I wonder if readers would agree with the following preliminary analysis of whether the NAFTA "prudential carveout" applies to except capital controls from the provisions regarding free transfer of investments. Capital controls for limited purposes are becoming more popular among economists, including those at the IMF.
First, using a post-financial crisis evolutionary interpretation of "for prudential reasons" in Article 1410.1 of NAFTA, it seems possible, although not certain, that “for prudential reasons” could include capital controls. But we still must examine the specific context in which the prudential carveout appears.
First, Article 1410.1 of NAFTA specifies that “nothing in this Part” shall be construed to prevent a party from adopting measures for prudential reasons. Part 5 of NAFTA (“this Part”) includes Chapters 11-16: investment, services, telecoms, financial services, competition, and temporary entry for business persons. So from a practical standpoint, the prudential exception initially applies at least to investment and services liberalization and protection provisions. However, we must examine Article 1410.1 in context, which includes Article 1410.2.
The existence of Article 1410.2 suggests an understanding that the prudential carveout of Article 1410.1 does not include monetary policy. This is because Article 1410.2 specifically excepts monetary policies, which would seem to include capital controls. But it specifically provides that its exception does not extend to the obligation to permit transfers under Article 1109. Using this context, and also considering the interpretive principle that the specific controls the general, this would tend to suggest that Article 1410.1 does not include an exception for capital controls that would violate Article 1109. An alternative, but less plausible, reading would say that because Article 1410.2 contains an explicit exclusion of Article 1109, and because Article 1410.1 does not, we can infer that Article 1410.1 was intended to cover, and provide an exception to, Article 1109. This is less plausible because the inference would be that discriminatory capital controls are excepted under Article 1410.1, while non-discriminatory ones are not.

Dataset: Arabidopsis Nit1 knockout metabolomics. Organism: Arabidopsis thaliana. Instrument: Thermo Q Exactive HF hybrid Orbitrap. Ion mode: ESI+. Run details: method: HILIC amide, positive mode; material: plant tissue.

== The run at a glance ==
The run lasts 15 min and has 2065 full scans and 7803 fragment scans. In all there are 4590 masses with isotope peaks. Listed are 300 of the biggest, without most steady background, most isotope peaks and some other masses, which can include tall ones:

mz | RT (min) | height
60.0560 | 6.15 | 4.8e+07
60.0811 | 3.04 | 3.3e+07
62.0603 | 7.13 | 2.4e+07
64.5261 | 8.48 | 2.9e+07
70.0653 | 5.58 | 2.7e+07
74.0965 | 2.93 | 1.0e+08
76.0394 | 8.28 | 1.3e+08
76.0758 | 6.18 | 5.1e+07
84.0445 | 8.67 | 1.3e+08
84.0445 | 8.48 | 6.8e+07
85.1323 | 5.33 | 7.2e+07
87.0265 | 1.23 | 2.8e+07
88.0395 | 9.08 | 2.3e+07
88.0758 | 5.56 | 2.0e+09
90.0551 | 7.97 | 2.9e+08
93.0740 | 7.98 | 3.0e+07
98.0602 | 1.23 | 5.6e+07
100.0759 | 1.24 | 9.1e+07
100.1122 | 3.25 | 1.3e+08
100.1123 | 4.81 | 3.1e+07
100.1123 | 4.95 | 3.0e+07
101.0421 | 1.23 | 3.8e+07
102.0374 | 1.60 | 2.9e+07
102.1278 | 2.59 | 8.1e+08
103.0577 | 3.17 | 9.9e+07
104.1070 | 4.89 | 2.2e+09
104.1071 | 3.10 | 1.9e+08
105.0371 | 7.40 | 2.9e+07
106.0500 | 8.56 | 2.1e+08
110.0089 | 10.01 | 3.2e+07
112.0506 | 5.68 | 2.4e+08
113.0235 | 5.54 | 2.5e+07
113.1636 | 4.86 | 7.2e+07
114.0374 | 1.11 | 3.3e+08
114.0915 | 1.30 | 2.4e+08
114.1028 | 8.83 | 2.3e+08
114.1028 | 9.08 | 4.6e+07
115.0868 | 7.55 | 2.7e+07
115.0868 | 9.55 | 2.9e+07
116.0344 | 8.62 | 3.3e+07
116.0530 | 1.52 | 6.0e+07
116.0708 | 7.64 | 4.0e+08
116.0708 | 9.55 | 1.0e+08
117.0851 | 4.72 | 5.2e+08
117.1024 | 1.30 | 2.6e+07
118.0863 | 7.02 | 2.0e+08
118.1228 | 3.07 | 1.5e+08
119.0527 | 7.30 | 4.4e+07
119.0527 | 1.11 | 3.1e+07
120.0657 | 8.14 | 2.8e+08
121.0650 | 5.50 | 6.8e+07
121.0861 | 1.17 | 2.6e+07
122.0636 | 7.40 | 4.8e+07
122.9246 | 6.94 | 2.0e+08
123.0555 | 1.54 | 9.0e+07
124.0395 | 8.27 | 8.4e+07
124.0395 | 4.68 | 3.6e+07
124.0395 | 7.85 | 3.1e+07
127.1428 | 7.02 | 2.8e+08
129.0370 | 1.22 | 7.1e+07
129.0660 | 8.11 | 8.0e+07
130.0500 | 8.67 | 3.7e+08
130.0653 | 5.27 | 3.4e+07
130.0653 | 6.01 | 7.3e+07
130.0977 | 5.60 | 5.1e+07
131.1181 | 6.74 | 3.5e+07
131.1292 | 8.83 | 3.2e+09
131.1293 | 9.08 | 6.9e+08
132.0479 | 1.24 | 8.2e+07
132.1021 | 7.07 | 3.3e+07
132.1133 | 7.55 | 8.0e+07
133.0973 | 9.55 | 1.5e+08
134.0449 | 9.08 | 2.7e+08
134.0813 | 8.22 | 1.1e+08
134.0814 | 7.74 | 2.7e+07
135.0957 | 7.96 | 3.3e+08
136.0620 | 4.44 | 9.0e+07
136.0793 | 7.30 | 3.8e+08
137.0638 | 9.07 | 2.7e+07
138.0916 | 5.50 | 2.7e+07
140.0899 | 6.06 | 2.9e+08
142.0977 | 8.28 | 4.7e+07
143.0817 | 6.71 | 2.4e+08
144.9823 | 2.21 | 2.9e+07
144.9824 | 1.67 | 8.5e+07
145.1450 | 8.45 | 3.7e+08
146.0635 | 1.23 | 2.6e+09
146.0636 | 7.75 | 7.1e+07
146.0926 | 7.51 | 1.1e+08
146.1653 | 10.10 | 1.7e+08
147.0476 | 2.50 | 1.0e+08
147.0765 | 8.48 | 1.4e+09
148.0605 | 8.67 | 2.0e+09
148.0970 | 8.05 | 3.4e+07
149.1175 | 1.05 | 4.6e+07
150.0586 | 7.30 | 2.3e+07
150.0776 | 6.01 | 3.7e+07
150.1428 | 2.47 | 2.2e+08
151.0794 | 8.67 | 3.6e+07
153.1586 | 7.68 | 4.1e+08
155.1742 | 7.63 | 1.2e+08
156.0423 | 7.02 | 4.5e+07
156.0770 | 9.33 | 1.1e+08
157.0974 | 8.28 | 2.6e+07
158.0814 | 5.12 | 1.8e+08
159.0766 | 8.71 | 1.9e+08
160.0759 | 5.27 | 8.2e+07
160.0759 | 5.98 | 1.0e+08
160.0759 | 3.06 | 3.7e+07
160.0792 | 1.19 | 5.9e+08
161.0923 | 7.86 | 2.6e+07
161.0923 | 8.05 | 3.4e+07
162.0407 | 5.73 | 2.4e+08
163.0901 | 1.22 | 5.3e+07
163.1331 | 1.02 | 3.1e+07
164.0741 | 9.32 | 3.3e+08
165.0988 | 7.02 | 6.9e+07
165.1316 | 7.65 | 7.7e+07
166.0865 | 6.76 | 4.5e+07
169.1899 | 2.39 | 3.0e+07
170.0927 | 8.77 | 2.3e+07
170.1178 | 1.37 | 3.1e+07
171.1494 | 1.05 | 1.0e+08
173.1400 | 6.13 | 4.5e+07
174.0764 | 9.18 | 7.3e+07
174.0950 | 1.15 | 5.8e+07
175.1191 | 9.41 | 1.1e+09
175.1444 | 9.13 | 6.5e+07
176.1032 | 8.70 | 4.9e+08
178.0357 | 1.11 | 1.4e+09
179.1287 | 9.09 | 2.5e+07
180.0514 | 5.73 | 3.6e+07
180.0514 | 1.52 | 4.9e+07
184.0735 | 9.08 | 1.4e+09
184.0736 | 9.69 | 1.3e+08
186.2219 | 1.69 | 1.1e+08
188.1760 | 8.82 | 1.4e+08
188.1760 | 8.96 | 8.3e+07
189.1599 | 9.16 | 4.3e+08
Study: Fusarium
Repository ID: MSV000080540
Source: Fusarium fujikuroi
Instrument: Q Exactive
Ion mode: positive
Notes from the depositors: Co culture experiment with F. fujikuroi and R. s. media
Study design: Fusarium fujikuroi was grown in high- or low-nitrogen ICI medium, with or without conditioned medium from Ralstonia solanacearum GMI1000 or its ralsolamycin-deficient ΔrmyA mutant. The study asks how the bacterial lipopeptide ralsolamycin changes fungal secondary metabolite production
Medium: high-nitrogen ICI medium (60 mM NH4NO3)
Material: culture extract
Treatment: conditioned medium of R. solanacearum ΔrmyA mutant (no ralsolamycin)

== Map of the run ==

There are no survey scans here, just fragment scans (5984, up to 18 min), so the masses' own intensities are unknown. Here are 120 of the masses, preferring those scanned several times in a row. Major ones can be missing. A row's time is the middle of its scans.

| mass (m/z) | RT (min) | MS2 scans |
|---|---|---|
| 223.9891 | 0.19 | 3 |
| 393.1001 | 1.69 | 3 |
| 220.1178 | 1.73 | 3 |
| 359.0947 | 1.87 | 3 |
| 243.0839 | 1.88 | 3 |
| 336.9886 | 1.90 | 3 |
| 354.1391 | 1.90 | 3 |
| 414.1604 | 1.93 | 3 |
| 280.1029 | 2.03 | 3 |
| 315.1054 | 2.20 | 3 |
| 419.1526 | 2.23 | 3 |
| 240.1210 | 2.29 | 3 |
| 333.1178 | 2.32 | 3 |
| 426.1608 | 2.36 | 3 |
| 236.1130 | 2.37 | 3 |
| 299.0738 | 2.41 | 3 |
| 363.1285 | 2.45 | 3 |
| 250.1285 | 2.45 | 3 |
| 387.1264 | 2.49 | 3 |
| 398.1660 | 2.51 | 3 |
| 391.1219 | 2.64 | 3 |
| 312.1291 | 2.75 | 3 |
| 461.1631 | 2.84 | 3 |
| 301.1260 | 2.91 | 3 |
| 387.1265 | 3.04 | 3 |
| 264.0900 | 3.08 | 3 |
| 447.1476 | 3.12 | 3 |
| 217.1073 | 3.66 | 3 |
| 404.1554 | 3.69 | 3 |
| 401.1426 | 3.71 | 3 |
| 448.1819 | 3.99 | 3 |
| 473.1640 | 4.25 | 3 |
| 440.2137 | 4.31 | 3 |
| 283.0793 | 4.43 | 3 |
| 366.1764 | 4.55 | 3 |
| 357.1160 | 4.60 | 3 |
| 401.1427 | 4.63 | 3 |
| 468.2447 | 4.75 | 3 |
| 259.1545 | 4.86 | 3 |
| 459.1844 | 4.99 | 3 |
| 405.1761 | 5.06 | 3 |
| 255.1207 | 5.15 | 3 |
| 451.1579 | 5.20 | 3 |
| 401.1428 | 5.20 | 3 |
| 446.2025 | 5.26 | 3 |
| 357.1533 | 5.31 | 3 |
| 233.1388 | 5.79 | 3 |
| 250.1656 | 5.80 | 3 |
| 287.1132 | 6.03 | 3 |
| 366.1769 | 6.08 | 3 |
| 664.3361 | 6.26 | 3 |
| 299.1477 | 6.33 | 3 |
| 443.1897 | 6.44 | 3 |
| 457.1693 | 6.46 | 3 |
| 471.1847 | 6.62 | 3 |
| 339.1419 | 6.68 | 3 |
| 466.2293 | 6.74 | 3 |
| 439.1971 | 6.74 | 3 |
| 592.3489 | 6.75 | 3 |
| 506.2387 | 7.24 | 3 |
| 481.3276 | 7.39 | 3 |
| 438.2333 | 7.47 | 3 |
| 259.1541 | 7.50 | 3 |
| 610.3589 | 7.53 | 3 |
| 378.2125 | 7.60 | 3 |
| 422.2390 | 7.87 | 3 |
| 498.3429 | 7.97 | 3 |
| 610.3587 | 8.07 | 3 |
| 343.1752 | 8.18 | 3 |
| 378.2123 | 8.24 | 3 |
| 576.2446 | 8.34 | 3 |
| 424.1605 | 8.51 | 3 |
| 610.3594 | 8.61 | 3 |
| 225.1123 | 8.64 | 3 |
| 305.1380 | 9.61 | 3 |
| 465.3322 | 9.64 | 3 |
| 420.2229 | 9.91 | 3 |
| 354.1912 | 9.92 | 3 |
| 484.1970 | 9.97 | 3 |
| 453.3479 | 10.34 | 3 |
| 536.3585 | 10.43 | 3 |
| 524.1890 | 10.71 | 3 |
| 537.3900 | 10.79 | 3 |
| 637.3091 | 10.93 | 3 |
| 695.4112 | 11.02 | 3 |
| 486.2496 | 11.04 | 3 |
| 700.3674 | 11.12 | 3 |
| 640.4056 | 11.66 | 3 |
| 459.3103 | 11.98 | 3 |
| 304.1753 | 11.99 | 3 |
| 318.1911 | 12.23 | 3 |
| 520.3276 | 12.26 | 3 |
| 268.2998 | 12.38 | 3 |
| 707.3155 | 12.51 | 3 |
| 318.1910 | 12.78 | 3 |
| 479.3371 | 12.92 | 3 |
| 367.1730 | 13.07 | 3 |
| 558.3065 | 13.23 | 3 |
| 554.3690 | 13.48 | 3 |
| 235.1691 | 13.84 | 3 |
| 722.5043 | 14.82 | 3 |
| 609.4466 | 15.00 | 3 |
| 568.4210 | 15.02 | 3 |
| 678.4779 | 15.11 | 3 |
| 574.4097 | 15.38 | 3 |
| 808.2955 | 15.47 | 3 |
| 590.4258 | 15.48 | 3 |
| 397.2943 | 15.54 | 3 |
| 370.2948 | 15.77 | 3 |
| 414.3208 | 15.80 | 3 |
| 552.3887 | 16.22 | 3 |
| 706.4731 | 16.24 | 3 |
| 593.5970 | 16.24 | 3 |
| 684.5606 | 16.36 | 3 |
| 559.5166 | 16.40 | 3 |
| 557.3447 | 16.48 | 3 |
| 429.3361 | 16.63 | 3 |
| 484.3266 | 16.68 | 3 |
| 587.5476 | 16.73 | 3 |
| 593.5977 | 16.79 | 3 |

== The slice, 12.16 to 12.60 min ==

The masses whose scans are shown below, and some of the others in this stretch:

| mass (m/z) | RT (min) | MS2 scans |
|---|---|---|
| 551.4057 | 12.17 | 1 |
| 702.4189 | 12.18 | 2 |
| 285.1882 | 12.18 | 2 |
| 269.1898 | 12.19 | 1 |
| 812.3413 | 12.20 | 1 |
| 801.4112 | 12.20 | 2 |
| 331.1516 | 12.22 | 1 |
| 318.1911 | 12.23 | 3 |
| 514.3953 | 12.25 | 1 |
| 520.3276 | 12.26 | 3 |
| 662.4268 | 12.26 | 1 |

So, while it is not free from doubt, the better argument appears to be that the prudential carveout of Article 1410.1 does not apply to except capital controls from the free transfer requirements of Article 1109. A next step might be to review the negotiating history of these provisions.
On the other hand, it may be that the exception of Article 1410.2 would apply to except capital controls from any free trade in financial services provisions that might otherwise restrict capital controls. This is because Article 1410.2 does not exclude from its exception any provision of Article 14. So, much would depend on the scope of the definition of investment, and the definitional boundary between “investment” and “trade in financial services.” Article 1101.3 states that “this Chapter does not apply to measures adopted or maintained by a Party to the extent that they are covered by Chapter Fourteen (Financial Services).” Note, however, that under Article 1401.2, Article 1109 is incorporated by reference in Chapter 14. Thus, it is possible that a panel might understand the exclusion of Article 1109 from Article 1410.2 to exclude the version of Article 1109 that is incorporated by reference in Chapter 14. A panel might use a purposive interpretation to reach this conclusion.
In sum, although it is not free from doubt, it is possible, and perhaps plausible, that an arbitral panel would determine that neither Article 1410.1 nor Article 1410.2 provides an exception for capital controls.